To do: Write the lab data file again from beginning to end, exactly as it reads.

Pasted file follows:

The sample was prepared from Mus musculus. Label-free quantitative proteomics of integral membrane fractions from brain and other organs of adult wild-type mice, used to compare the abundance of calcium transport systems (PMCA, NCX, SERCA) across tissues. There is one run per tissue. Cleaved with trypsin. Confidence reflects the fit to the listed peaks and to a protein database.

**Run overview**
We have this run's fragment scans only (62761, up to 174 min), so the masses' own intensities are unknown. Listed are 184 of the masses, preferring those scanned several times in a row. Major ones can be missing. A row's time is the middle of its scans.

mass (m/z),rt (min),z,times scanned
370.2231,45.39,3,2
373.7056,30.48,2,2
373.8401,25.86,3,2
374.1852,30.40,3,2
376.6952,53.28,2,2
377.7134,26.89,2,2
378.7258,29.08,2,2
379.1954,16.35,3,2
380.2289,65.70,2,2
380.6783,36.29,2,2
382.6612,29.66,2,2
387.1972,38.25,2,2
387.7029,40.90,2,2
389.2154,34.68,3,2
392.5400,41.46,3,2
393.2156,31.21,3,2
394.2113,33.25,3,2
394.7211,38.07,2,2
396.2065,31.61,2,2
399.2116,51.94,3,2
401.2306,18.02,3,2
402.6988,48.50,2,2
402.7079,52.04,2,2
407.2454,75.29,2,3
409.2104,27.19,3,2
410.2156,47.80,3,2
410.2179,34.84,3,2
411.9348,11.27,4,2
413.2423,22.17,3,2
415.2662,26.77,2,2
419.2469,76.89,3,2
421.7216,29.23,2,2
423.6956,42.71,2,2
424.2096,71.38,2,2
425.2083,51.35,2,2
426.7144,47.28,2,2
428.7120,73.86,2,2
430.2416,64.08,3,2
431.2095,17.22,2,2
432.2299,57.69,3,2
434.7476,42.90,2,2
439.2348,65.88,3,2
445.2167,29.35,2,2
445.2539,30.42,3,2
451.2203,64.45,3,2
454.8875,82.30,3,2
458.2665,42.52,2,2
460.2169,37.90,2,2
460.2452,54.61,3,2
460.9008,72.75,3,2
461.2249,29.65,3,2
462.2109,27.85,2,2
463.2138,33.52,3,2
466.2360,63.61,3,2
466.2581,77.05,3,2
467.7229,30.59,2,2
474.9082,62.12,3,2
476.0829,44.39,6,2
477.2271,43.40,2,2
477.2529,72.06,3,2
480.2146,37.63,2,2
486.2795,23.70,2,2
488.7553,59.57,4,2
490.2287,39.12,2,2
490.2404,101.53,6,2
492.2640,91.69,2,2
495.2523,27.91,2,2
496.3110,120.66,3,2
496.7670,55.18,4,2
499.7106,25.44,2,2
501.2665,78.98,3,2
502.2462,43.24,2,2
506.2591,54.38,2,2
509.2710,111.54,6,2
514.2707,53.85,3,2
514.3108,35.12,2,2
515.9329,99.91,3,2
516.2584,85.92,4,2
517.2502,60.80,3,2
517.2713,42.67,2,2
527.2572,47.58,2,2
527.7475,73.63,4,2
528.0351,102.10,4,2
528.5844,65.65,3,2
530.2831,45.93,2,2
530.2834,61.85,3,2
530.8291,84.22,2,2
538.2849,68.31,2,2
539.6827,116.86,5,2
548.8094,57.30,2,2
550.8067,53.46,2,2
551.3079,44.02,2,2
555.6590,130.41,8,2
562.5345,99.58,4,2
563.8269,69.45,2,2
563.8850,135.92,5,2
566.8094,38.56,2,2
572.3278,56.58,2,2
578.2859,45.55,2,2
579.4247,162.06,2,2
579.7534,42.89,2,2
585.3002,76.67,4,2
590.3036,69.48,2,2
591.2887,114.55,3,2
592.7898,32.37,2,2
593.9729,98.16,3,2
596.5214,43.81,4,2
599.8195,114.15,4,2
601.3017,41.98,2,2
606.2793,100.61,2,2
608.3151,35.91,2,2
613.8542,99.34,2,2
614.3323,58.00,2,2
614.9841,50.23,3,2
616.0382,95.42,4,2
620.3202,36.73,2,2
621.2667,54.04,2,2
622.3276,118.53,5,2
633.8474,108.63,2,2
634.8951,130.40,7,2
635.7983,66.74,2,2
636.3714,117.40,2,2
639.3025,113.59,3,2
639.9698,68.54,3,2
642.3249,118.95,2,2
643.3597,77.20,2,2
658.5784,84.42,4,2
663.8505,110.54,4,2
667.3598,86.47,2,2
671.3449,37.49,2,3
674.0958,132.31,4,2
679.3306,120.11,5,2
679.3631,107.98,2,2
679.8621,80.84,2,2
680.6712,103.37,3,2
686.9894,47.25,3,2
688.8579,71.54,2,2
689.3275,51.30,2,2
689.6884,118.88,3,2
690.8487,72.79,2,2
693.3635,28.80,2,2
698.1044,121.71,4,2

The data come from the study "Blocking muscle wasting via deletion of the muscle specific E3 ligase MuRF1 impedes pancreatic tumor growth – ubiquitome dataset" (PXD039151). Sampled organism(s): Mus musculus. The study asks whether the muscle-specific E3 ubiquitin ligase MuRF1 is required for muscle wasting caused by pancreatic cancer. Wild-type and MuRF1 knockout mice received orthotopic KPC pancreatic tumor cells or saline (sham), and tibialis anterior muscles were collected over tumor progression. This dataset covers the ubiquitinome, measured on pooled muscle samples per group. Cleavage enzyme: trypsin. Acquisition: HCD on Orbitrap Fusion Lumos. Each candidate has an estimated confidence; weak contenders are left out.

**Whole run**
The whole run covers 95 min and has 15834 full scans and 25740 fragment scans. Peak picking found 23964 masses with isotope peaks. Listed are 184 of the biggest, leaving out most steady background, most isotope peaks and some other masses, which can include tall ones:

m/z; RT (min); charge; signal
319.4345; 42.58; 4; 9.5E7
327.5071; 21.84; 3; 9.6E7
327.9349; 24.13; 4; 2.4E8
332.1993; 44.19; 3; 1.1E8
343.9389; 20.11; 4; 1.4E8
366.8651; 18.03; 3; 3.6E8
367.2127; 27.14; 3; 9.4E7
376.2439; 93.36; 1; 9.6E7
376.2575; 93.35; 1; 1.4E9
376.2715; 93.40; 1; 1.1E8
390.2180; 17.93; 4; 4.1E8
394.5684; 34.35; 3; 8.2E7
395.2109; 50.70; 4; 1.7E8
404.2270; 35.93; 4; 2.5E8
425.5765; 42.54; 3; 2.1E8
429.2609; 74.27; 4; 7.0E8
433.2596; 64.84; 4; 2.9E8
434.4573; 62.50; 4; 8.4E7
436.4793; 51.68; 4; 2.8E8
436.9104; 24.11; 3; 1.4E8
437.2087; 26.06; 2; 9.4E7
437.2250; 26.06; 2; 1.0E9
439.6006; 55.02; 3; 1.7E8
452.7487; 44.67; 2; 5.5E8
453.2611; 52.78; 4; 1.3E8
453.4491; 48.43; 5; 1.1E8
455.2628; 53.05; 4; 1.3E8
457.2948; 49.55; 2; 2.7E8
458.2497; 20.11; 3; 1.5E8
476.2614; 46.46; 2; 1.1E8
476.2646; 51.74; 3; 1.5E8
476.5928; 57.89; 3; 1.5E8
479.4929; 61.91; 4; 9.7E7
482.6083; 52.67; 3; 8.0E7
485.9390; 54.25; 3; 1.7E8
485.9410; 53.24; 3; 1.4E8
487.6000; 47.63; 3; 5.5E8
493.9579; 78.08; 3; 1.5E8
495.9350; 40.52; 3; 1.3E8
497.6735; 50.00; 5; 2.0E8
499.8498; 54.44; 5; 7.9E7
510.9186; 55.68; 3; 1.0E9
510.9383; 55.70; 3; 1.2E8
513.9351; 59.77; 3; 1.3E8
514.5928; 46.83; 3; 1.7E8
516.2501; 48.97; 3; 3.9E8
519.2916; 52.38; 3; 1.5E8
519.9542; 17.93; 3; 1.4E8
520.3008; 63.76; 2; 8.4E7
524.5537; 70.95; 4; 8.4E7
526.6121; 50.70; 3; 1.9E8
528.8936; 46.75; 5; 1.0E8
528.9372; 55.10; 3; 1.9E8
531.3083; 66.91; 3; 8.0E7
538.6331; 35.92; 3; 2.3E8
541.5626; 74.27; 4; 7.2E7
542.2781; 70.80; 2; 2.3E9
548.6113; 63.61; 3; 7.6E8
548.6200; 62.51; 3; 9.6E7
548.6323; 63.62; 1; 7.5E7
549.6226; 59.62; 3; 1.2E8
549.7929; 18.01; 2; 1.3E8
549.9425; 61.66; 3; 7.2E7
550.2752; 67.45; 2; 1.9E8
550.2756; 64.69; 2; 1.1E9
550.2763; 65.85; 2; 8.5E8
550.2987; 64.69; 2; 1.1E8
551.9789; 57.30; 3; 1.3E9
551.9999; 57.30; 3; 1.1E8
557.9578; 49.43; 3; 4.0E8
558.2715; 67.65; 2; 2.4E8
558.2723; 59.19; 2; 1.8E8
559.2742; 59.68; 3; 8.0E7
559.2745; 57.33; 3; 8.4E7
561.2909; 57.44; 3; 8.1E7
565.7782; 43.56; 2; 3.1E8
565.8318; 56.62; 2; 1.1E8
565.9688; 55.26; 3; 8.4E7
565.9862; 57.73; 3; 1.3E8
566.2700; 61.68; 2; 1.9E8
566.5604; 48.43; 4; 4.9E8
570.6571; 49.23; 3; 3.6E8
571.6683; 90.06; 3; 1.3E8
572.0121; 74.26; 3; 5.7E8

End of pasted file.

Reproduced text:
The sample was prepared from Mus musculus. Label-free quantitative proteomics of integral membrane fractions from brain and other organs of adult wild-type mice, used to compare the abundance of calcium transport systems (PMCA, NCX, SERCA) across tissues. There is one run per tissue. Cleaved with trypsin. Confidence reflects the fit to the listed peaks and to a protein database.

**Run overview**
We have this run's fragment scans only (62761, up to 174 min), so the masses' own intensities are unknown. Listed are 184 of the masses, preferring those scanned several times in a row. Major ones can be missing. A row's time is the middle of its scans.

mass (m/z),rt (min),z,times scanned
370.2231,45.39,3,2
373.7056,30.48,2,2
373.8401,25.86,3,2
374.1852,30.40,3,2
376.6952,53.28,2,2
377.7134,26.89,2,2
378.7258,29.08,2,2
379.1954,16.35,3,2
380.2289,65.70,2,2
380.6783,36.29,2,2
382.6612,29.66,2,2
387.1972,38.25,2,2
387.7029,40.90,2,2
389.2154,34.68,3,2
392.5400,41.46,3,2
393.2156,31.21,3,2
394.2113,33.25,3,2
394.7211,38.07,2,2
396.2065,31.61,2,2
399.2116,51.94,3,2
401.2306,18.02,3,2
402.6988,48.50,2,2
402.7079,52.04,2,2
407.2454,75.29,2,3
409.2104,27.19,3,2
410.2156,47.80,3,2
410.2179,34.84,3,2
411.9348,11.27,4,2
413.2423,22.17,3,2
415.2662,26.77,2,2
419.2469,76.89,3,2
421.7216,29.23,2,2
423.6956,42.71,2,2
424.2096,71.38,2,2
425.2083,51.35,2,2
426.7144,47.28,2,2
428.7120,73.86,2,2
430.2416,64.08,3,2
431.2095,17.22,2,2
432.2299,57.69,3,2
434.7476,42.90,2,2
439.2348,65.88,3,2
445.2167,29.35,2,2
445.2539,30.42,3,2
451.2203,64.45,3,2
454.8875,82.30,3,2
458.2665,42.52,2,2
460.2169,37.90,2,2
460.2452,54.61,3,2
460.9008,72.75,3,2
461.2249,29.65,3,2
462.2109,27.85,2,2
463.2138,33.52,3,2
466.2360,63.61,3,2
466.2581,77.05,3,2
467.7229,30.59,2,2
474.9082,62.12,3,2
476.0829,44.39,6,2
477.2271,43.40,2,2
477.2529,72.06,3,2
480.2146,37.63,2,2
486.2795,23.70,2,2
488.7553,59.57,4,2
490.2287,39.12,2,2
490.2404,101.53,6,2
492.2640,91.69,2,2
495.2523,27.91,2,2
496.3110,120.66,3,2
496.7670,55.18,4,2
499.7106,25.44,2,2
501.2665,78.98,3,2
502.2462,43.24,2,2
506.2591,54.38,2,2
509.2710,111.54,6,2
514.2707,53.85,3,2
514.3108,35.12,2,2
515.9329,99.91,3,2
516.2584,85.92,4,2
517.2502,60.80,3,2
517.2713,42.67,2,2
527.2572,47.58,2,2
527.7475,73.63,4,2
528.0351,102.10,4,2
528.5844,65.65,3,2
530.2831,45.93,2,2
530.2834,61.85,3,2
530.8291,84.22,2,2
538.2849,68.31,2,2
539.6827,116.86,5,2
548.8094,57.30,2,2
550.8067,53.46,2,2
551.3079,44.02,2,2
555.6590,130.41,8,2
562.5345,99.58,4,2
563.8269,69.45,2,2
563.8850,135.92,5,2
566.8094,38.56,2,2
572.3278,56.58,2,2
578.2859,45.55,2,2
579.4247,162.06,2,2
579.7534,42.89,2,2
585.3002,76.67,4,2
590.3036,69.48,2,2
591.2887,114.55,3,2
592.7898,32.37,2,2
593.9729,98.16,3,2
596.5214,43.81,4,2
599.8195,114.15,4,2
601.3017,41.98,2,2
606.2793,100.61,2,2
608.3151,35.91,2,2
613.8542,99.34,2,2
614.3323,58.00,2,2
614.9841,50.23,3,2
616.0382,95.42,4,2
620.3202,36.73,2,2
621.2667,54.04,2,2
622.3276,118.53,5,2
633.8474,108.63,2,2
634.8951,130.40,7,2
635.7983,66.74,2,2
636.3714,117.40,2,2
639.3025,113.59,3,2
639.9698,68.54,3,2
642.3249,118.95,2,2
643.3597,77.20,2,2
658.5784,84.42,4,2
663.8505,110.54,4,2
667.3598,86.47,2,2
671.3449,37.49,2,3
674.0958,132.31,4,2
679.3306,120.11,5,2
679.3631,107.98,2,2
679.8621,80.84,2,2
680.6712,103.37,3,2
686.9894,47.25,3,2
688.8579,71.54,2,2
689.3275,51.30,2,2
689.6884,118.88,3,2
690.8487,72.79,2,2
693.3635,28.80,2,2
698.1044,121.71,4,2

The data come from the study "Blocking muscle wasting via deletion of the muscle specific E3 ligase MuRF1 impedes pancreatic tumor growth – ubiquitome dataset" (PXD039151). Sampled organism(s): Mus musculus. The study asks whether the muscle-specific E3 ubiquitin ligase MuRF1 is required for muscle wasting caused by pancreatic cancer. Wild-type and MuRF1 knockout mice received orthotopic KPC pancreatic tumor cells or saline (sham), and tibialis anterior muscles were collected over tumor progression. This dataset covers the ubiquitinome, measured on pooled muscle samples per group. Cleavage enzyme: trypsin. Acquisition: HCD on Orbitrap Fusion Lumos. Each candidate has an estimated confidence; weak contenders are left out.

**Whole run**
The whole run covers 95 min and has 15834 full scans and 25740 fragment scans. Peak picking found 23964 masses with isotope peaks. Listed are 184 of the biggest, leaving out most steady background, most isotope peaks and some other masses, which can include tall ones:

m/z; RT (min); charge; signal
319.4345; 42.58; 4; 9.5E7
327.5071; 21.84; 3; 9.6E7
327.9349; 24.13; 4; 2.4E8
332.1993; 44.19; 3; 1.1E8
343.9389; 20.11; 4; 1.4E8
366.8651; 18.03; 3; 3.6E8
367.2127; 27.14; 3; 9.4E7
376.2439; 93.36; 1; 9.6E7
376.2575; 93.35; 1; 1.4E9
376.2715; 93.40; 1; 1.1E8
390.2180; 17.93; 4; 4.1E8
394.5684; 34.35; 3; 8.2E7
395.2109; 50.70; 4; 1.7E8
404.2270; 35.93; 4; 2.5E8
425.5765; 42.54; 3; 2.1E8
429.2609; 74.27; 4; 7.0E8
433.2596; 64.84; 4; 2.9E8
434.4573; 62.50; 4; 8.4E7
436.4793; 51.68; 4; 2.8E8
436.9104; 24.11; 3; 1.4E8
437.2087; 26.06; 2; 9.4E7
437.2250; 26.06; 2; 1.0E9
439.6006; 55.02; 3; 1.7E8
452.7487; 44.67; 2; 5.5E8
453.2611; 52.78; 4; 1.3E8
453.4491; 48.43; 5; 1.1E8
455.2628; 53.05; 4; 1.3E8
457.2948; 49.55; 2; 2.7E8
458.2497; 20.11; 3; 1.5E8
476.2614; 46.46; 2; 1.1E8
476.2646; 51.74; 3; 1.5E8
476.5928; 57.89; 3; 1.5E8
479.4929; 61.91; 4; 9.7E7
482.6083; 52.67; 3; 8.0E7
485.9390; 54.25; 3; 1.7E8
485.9410; 53.24; 3; 1.4E8
487.6000; 47.63; 3; 5.5E8
493.9579; 78.08; 3; 1.5E8
495.9350; 40.52; 3; 1.3E8
497.6735; 50.00; 5; 2.0E8
499.8498; 54.44; 5; 7.9E7
510.9186; 55.68; 3; 1.0E9
510.9383; 55.70; 3; 1.2E8
513.9351; 59.77; 3; 1.3E8
514.5928; 46.83; 3; 1.7E8
516.2501; 48.97; 3; 3.9E8
519.2916; 52.38; 3; 1.5E8
519.9542; 17.93; 3; 1.4E8
520.3008; 63.76; 2; 8.4E7
524.5537; 70.95; 4; 8.4E7
526.6121; 50.70; 3; 1.9E8
528.8936; 46.75; 5; 1.0E8
528.9372; 55.10; 3; 1.9E8
531.3083; 66.91; 3; 8.0E7
538.6331; 35.92; 3; 2.3E8
541.5626; 74.27; 4; 7.2E7
542.2781; 70.80; 2; 2.3E9
548.6113; 63.61; 3; 7.6E8
548.6200; 62.51; 3; 9.6E7
548.6323; 63.62; 1; 7.5E7
549.6226; 59.62; 3; 1.2E8
549.7929; 18.01; 2; 1.3E8
549.9425; 61.66; 3; 7.2E7
550.2752; 67.45; 2; 1.9E8
550.2756; 64.69; 2; 1.1E9
550.2763; 65.85; 2; 8.5E8
550.2987; 64.69; 2; 1.1E8
551.9789; 57.30; 3; 1.3E9
551.9999; 57.30; 3; 1.1E8
557.9578; 49.43; 3; 4.0E8
558.2715; 67.65; 2; 2.4E8
558.2723; 59.19; 2; 1.8E8
559.2742; 59.68; 3; 8.0E7
559.2745; 57.33; 3; 8.4E7
561.2909; 57.44; 3; 8.1E7
565.7782; 43.56; 2; 3.1E8
565.8318; 56.62; 2; 1.1E8
565.9688; 55.26; 3; 8.4E7
565.9862; 57.73; 3; 1.3E8
566.2700; 61.68; 2; 1.9E8
566.5604; 48.43; 4; 4.9E8
570.6571; 49.23; 3; 3.6E8
571.6683; 90.06; 3; 1.3E8
572.0121; 74.26; 3; 5.7E8